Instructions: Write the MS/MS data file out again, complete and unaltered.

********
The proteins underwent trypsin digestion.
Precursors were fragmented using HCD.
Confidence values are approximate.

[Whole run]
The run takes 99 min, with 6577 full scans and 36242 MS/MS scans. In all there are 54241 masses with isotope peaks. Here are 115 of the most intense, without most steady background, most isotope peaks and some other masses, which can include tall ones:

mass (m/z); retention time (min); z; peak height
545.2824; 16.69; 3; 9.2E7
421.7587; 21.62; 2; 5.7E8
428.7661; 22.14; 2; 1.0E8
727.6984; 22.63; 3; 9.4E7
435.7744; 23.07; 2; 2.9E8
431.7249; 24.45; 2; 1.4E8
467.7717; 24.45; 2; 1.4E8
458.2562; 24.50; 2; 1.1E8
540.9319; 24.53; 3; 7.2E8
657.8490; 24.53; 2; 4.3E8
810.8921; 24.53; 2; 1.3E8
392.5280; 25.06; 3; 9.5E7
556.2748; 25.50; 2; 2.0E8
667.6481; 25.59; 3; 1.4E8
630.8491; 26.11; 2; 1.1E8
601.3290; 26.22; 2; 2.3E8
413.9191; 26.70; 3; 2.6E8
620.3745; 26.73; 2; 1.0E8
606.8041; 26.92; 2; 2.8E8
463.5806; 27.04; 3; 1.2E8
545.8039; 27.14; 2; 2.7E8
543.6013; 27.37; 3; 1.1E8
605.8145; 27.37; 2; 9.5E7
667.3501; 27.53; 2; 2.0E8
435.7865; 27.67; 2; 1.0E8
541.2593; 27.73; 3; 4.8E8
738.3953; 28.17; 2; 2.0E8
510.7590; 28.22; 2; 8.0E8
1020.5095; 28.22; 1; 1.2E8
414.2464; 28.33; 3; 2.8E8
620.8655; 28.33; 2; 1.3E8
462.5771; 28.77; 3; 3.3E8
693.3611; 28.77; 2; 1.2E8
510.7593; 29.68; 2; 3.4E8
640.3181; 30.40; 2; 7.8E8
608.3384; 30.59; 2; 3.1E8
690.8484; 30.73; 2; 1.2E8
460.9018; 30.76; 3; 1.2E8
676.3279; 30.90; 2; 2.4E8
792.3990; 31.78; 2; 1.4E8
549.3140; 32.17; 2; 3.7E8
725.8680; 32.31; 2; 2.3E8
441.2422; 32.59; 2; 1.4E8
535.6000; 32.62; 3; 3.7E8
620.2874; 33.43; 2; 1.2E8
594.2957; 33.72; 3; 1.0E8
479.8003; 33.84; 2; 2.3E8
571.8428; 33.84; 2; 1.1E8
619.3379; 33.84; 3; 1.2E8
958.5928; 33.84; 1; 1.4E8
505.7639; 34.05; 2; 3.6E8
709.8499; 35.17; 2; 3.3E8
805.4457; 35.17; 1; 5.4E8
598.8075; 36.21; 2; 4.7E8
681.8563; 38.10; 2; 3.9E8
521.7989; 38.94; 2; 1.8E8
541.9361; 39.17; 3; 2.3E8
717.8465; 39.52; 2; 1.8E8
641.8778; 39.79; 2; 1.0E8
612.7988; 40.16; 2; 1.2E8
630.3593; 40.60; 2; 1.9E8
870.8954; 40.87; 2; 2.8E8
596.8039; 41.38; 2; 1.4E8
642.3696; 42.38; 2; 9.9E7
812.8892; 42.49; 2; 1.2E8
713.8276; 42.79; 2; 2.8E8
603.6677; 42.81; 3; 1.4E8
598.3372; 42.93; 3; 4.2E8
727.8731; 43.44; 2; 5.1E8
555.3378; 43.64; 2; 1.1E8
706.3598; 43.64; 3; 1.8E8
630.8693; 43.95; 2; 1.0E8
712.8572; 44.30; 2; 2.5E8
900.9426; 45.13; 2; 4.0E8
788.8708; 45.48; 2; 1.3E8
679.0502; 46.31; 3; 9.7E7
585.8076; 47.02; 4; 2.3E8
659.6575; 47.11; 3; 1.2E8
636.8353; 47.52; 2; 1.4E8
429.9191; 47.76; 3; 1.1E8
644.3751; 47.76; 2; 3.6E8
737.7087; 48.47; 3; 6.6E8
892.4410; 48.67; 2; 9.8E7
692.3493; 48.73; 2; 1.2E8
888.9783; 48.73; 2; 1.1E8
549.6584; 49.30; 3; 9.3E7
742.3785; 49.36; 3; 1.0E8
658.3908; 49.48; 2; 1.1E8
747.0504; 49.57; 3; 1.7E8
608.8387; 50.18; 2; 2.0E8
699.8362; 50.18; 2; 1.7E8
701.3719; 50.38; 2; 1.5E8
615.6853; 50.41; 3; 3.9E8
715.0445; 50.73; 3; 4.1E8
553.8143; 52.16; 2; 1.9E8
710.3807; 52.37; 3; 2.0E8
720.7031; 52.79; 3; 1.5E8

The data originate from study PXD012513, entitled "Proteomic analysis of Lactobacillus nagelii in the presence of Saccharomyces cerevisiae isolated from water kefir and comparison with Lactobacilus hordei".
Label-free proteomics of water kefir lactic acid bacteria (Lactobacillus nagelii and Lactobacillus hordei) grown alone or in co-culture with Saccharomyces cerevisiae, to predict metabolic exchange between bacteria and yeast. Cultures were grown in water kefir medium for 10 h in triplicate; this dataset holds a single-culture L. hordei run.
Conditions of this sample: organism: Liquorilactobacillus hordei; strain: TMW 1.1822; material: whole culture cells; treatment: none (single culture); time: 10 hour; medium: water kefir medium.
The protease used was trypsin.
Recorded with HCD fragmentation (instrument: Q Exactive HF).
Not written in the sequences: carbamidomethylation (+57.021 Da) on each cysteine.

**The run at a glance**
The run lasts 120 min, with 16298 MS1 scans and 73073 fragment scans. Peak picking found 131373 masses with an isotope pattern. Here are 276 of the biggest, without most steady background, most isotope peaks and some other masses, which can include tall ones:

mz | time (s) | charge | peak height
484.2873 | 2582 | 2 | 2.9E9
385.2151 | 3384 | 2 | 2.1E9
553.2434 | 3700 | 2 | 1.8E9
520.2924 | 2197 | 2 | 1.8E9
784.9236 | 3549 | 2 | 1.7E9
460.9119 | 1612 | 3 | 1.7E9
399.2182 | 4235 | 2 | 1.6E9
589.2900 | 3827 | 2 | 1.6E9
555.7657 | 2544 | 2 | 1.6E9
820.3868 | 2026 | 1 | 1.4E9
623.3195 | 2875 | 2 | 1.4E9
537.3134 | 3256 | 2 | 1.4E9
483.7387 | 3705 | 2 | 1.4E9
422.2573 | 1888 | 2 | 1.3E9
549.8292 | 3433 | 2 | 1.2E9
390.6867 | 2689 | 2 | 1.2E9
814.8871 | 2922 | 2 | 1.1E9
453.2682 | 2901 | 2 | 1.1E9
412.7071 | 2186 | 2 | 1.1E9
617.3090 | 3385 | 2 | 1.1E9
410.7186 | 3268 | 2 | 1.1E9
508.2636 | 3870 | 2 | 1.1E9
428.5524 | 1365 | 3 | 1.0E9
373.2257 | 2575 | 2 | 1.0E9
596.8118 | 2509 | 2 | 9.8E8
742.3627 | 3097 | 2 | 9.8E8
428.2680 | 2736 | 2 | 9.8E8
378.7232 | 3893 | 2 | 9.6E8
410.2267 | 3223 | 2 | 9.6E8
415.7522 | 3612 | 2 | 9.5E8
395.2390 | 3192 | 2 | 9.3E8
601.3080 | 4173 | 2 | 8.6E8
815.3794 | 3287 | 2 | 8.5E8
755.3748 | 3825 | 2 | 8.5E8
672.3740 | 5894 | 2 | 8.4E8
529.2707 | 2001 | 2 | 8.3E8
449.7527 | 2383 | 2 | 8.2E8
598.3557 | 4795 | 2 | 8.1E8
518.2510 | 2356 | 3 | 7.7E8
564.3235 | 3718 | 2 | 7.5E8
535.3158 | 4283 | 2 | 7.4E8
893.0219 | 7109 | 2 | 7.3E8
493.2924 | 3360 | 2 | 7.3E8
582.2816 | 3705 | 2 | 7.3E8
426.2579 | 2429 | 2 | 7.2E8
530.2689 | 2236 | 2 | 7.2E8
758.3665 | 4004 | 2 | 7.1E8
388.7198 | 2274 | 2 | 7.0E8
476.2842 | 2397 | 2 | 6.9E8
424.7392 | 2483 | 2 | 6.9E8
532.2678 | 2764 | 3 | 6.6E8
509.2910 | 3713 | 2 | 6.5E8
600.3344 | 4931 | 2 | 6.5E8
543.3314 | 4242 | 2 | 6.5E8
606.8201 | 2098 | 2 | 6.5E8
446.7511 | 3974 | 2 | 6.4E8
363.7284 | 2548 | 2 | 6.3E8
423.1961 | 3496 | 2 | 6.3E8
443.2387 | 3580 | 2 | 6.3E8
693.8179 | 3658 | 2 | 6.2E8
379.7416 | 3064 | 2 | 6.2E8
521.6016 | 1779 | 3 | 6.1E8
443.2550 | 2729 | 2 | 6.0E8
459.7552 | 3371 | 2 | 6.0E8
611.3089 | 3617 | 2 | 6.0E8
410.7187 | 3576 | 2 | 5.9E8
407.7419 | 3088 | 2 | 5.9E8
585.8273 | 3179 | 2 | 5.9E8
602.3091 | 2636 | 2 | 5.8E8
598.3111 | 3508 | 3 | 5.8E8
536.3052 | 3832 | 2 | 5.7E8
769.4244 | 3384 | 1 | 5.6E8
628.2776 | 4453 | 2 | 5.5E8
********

The proteins underwent trypsin digestion.
Precursors were fragmented using HCD.
Confidence values are approximate.

[Whole run]
The run takes 99 min, with 6577 full scans and 36242 MS/MS scans. In all there are 54241 masses with isotope peaks. Here are 115 of the most intense, without most steady background, most isotope peaks and some other masses, which can include tall ones:

mass (m/z); retention time (min); z; peak height
545.2824; 16.69; 3; 9.2E7
421.7587; 21.62; 2; 5.7E8
428.7661; 22.14; 2; 1.0E8
727.6984; 22.63; 3; 9.4E7
435.7744; 23.07; 2; 2.9E8
431.7249; 24.45; 2; 1.4E8
467.7717; 24.45; 2; 1.4E8
458.2562; 24.50; 2; 1.1E8
540.9319; 24.53; 3; 7.2E8
657.8490; 24.53; 2; 4.3E8
810.8921; 24.53; 2; 1.3E8
392.5280; 25.06; 3; 9.5E7
556.2748; 25.50; 2; 2.0E8
667.6481; 25.59; 3; 1.4E8
630.8491; 26.11; 2; 1.1E8
601.3290; 26.22; 2; 2.3E8
413.9191; 26.70; 3; 2.6E8
620.3745; 26.73; 2; 1.0E8
606.8041; 26.92; 2; 2.8E8
463.5806; 27.04; 3; 1.2E8
545.8039; 27.14; 2; 2.7E8
543.6013; 27.37; 3; 1.1E8
605.8145; 27.37; 2; 9.5E7
667.3501; 27.53; 2; 2.0E8
435.7865; 27.67; 2; 1.0E8
541.2593; 27.73; 3; 4.8E8
738.3953; 28.17; 2; 2.0E8
510.7590; 28.22; 2; 8.0E8
1020.5095; 28.22; 1; 1.2E8
414.2464; 28.33; 3; 2.8E8
620.8655; 28.33; 2; 1.3E8
462.5771; 28.77; 3; 3.3E8
693.3611; 28.77; 2; 1.2E8
510.7593; 29.68; 2; 3.4E8
640.3181; 30.40; 2; 7.8E8
608.3384; 30.59; 2; 3.1E8
690.8484; 30.73; 2; 1.2E8
460.9018; 30.76; 3; 1.2E8
676.3279; 30.90; 2; 2.4E8
792.3990; 31.78; 2; 1.4E8
549.3140; 32.17; 2; 3.7E8
725.8680; 32.31; 2; 2.3E8
441.2422; 32.59; 2; 1.4E8
535.6000; 32.62; 3; 3.7E8
620.2874; 33.43; 2; 1.2E8
594.2957; 33.72; 3; 1.0E8
479.8003; 33.84; 2; 2.3E8
571.8428; 33.84; 2; 1.1E8
619.3379; 33.84; 3; 1.2E8
958.5928; 33.84; 1; 1.4E8
505.7639; 34.05; 2; 3.6E8
709.8499; 35.17; 2; 3.3E8
805.4457; 35.17; 1; 5.4E8
598.8075; 36.21; 2; 4.7E8
681.8563; 38.10; 2; 3.9E8
521.7989; 38.94; 2; 1.8E8
541.9361; 39.17; 3; 2.3E8
717.8465; 39.52; 2; 1.8E8
641.8778; 39.79; 2; 1.0E8
612.7988; 40.16; 2; 1.2E8
630.3593; 40.60; 2; 1.9E8
870.8954; 40.87; 2; 2.8E8
596.8039; 41.38; 2; 1.4E8
642.3696; 42.38; 2; 9.9E7
812.8892; 42.49; 2; 1.2E8
713.8276; 42.79; 2; 2.8E8
603.6677; 42.81; 3; 1.4E8
598.3372; 42.93; 3; 4.2E8
727.8731; 43.44; 2; 5.1E8
555.3378; 43.64; 2; 1.1E8
706.3598; 43.64; 3; 1.8E8
630.8693; 43.95; 2; 1.0E8
712.8572; 44.30; 2; 2.5E8
900.9426; 45.13; 2; 4.0E8
788.8708; 45.48; 2; 1.3E8
679.0502; 46.31; 3; 9.7E7
585.8076; 47.02; 4; 2.3E8
659.6575; 47.11; 3; 1.2E8
636.8353; 47.52; 2; 1.4E8
429.9191; 47.76; 3; 1.1E8
644.3751; 47.76; 2; 3.6E8
737.7087; 48.47; 3; 6.6E8
892.4410; 48.67; 2; 9.8E7
692.3493; 48.73; 2; 1.2E8
888.9783; 48.73; 2; 1.1E8
549.6584; 49.30; 3; 9.3E7
742.3785; 49.36; 3; 1.0E8
658.3908; 49.48; 2; 1.1E8
747.0504; 49.57; 3; 1.7E8
608.8387; 50.18; 2; 2.0E8
699.8362; 50.18; 2; 1.7E8
701.3719; 50.38; 2; 1.5E8
615.6853; 50.41; 3; 3.9E8
715.0445; 50.73; 3; 4.1E8
553.8143; 52.16; 2; 1.9E8
710.3807; 52.37; 3; 2.0E8
720.7031; 52.79; 3; 1.5E8

The data originate from study PXD012513, entitled "Proteomic analysis of Lactobacillus nagelii in the presence of Saccharomyces cerevisiae isolated from water kefir and comparison with Lactobacilus hordei".
Label-free proteomics of water kefir lactic acid bacteria (Lactobacillus nagelii and Lactobacillus hordei) grown alone or in co-culture with Saccharomyces cerevisiae, to predict metabolic exchange between bacteria and yeast. Cultures were grown in water kefir medium for 10 h in triplicate; this dataset holds a single-culture L. hordei run.
Conditions of this sample: organism: Liquorilactobacillus hordei; strain: TMW 1.1822; material: whole culture cells; treatment: none (single culture); time: 10 hour; medium: water kefir medium.
The protease used was trypsin.
Recorded with HCD fragmentation (instrument: Q Exactive HF).
Not written in the sequences: carbamidomethylation (+57.021 Da) on each cysteine.

**The run at a glance**
The run lasts 120 min, with 16298 MS1 scans and 73073 fragment scans. Peak picking found 131373 masses with an isotope pattern. Here are 276 of the biggest, without most steady background, most isotope peaks and some other masses, which can include tall ones:

mz | time (s) | charge | peak height
484.2873 | 2582 | 2 | 2.9E9
385.2151 | 3384 | 2 | 2.1E9
553.2434 | 3700 | 2 | 1.8E9
520.2924 | 2197 | 2 | 1.8E9
784.9236 | 3549 | 2 | 1.7E9
460.9119 | 1612 | 3 | 1.7E9
399.2182 | 4235 | 2 | 1.6E9
589.2900 | 3827 | 2 | 1.6E9
555.7657 | 2544 | 2 | 1.6E9
820.3868 | 2026 | 1 | 1.4E9
623.3195 | 2875 | 2 | 1.4E9
537.3134 | 3256 | 2 | 1.4E9
483.7387 | 3705 | 2 | 1.4E9
422.2573 | 1888 | 2 | 1.3E9
549.8292 | 3433 | 2 | 1.2E9
390.6867 | 2689 | 2 | 1.2E9
814.8871 | 2922 | 2 | 1.1E9
453.2682 | 2901 | 2 | 1.1E9
412.7071 | 2186 | 2 | 1.1E9
617.3090 | 3385 | 2 | 1.1E9
410.7186 | 3268 | 2 | 1.1E9
508.2636 | 3870 | 2 | 1.1E9
428.5524 | 1365 | 3 | 1.0E9
373.2257 | 2575 | 2 | 1.0E9
596.8118 | 2509 | 2 | 9.8E8
742.3627 | 3097 | 2 | 9.8E8
428.2680 | 2736 | 2 | 9.8E8
378.7232 | 3893 | 2 | 9.6E8
410.2267 | 3223 | 2 | 9.6E8
415.7522 | 3612 | 2 | 9.5E8
395.2390 | 3192 | 2 | 9.3E8
601.3080 | 4173 | 2 | 8.6E8
815.3794 | 3287 | 2 | 8.5E8
755.3748 | 3825 | 2 | 8.5E8
672.3740 | 5894 | 2 | 8.4E8
529.2707 | 2001 | 2 | 8.3E8
449.7527 | 2383 | 2 | 8.2E8
598.3557 | 4795 | 2 | 8.1E8
518.2510 | 2356 | 3 | 7.7E8
564.3235 | 3718 | 2 | 7.5E8
535.3158 | 4283 | 2 | 7.4E8
893.0219 | 7109 | 2 | 7.3E8
493.2924 | 3360 | 2 | 7.3E8
582.2816 | 3705 | 2 | 7.3E8
426.2579 | 2429 | 2 | 7.2E8
530.2689 | 2236 | 2 | 7.2E8
758.3665 | 4004 | 2 | 7.1E8
388.7198 | 2274 | 2 | 7.0E8
476.2842 | 2397 | 2 | 6.9E8
424.7392 | 2483 | 2 | 6.9E8
532.2678 | 2764 | 3 | 6.6E8
509.2910 | 3713 | 2 | 6.5E8
600.3344 | 4931 | 2 | 6.5E8
543.3314 | 4242 | 2 | 6.5E8
606.8201 | 2098 | 2 | 6.5E8
446.7511 | 3974 | 2 | 6.4E8
363.7284 | 2548 | 2 | 6.3E8
423.1961 | 3496 | 2 | 6.3E8
443.2387 | 3580 | 2 | 6.3E8
693.8179 | 3658 | 2 | 6.2E8
379.7416 | 3064 | 2 | 6.2E8
521.6016 | 1779 | 3 | 6.1E8
443.2550 | 2729 | 2 | 6.0E8
459.7552 | 3371 | 2 | 6.0E8
611.3089 | 3617 | 2 | 6.0E8
410.7187 | 3576 | 2 | 5.9E8
407.7419 | 3088 | 2 | 5.9E8
585.8273 | 3179 | 2 | 5.9E8
602.3091 | 2636 | 2 | 5.8E8
598.3111 | 3508 | 3 | 5.8E8
536.3052 | 3832 | 2 | 5.7E8
769.4244 | 3384 | 1 | 5.6E8
628.2776 | 4453 | 2 | 5.5E8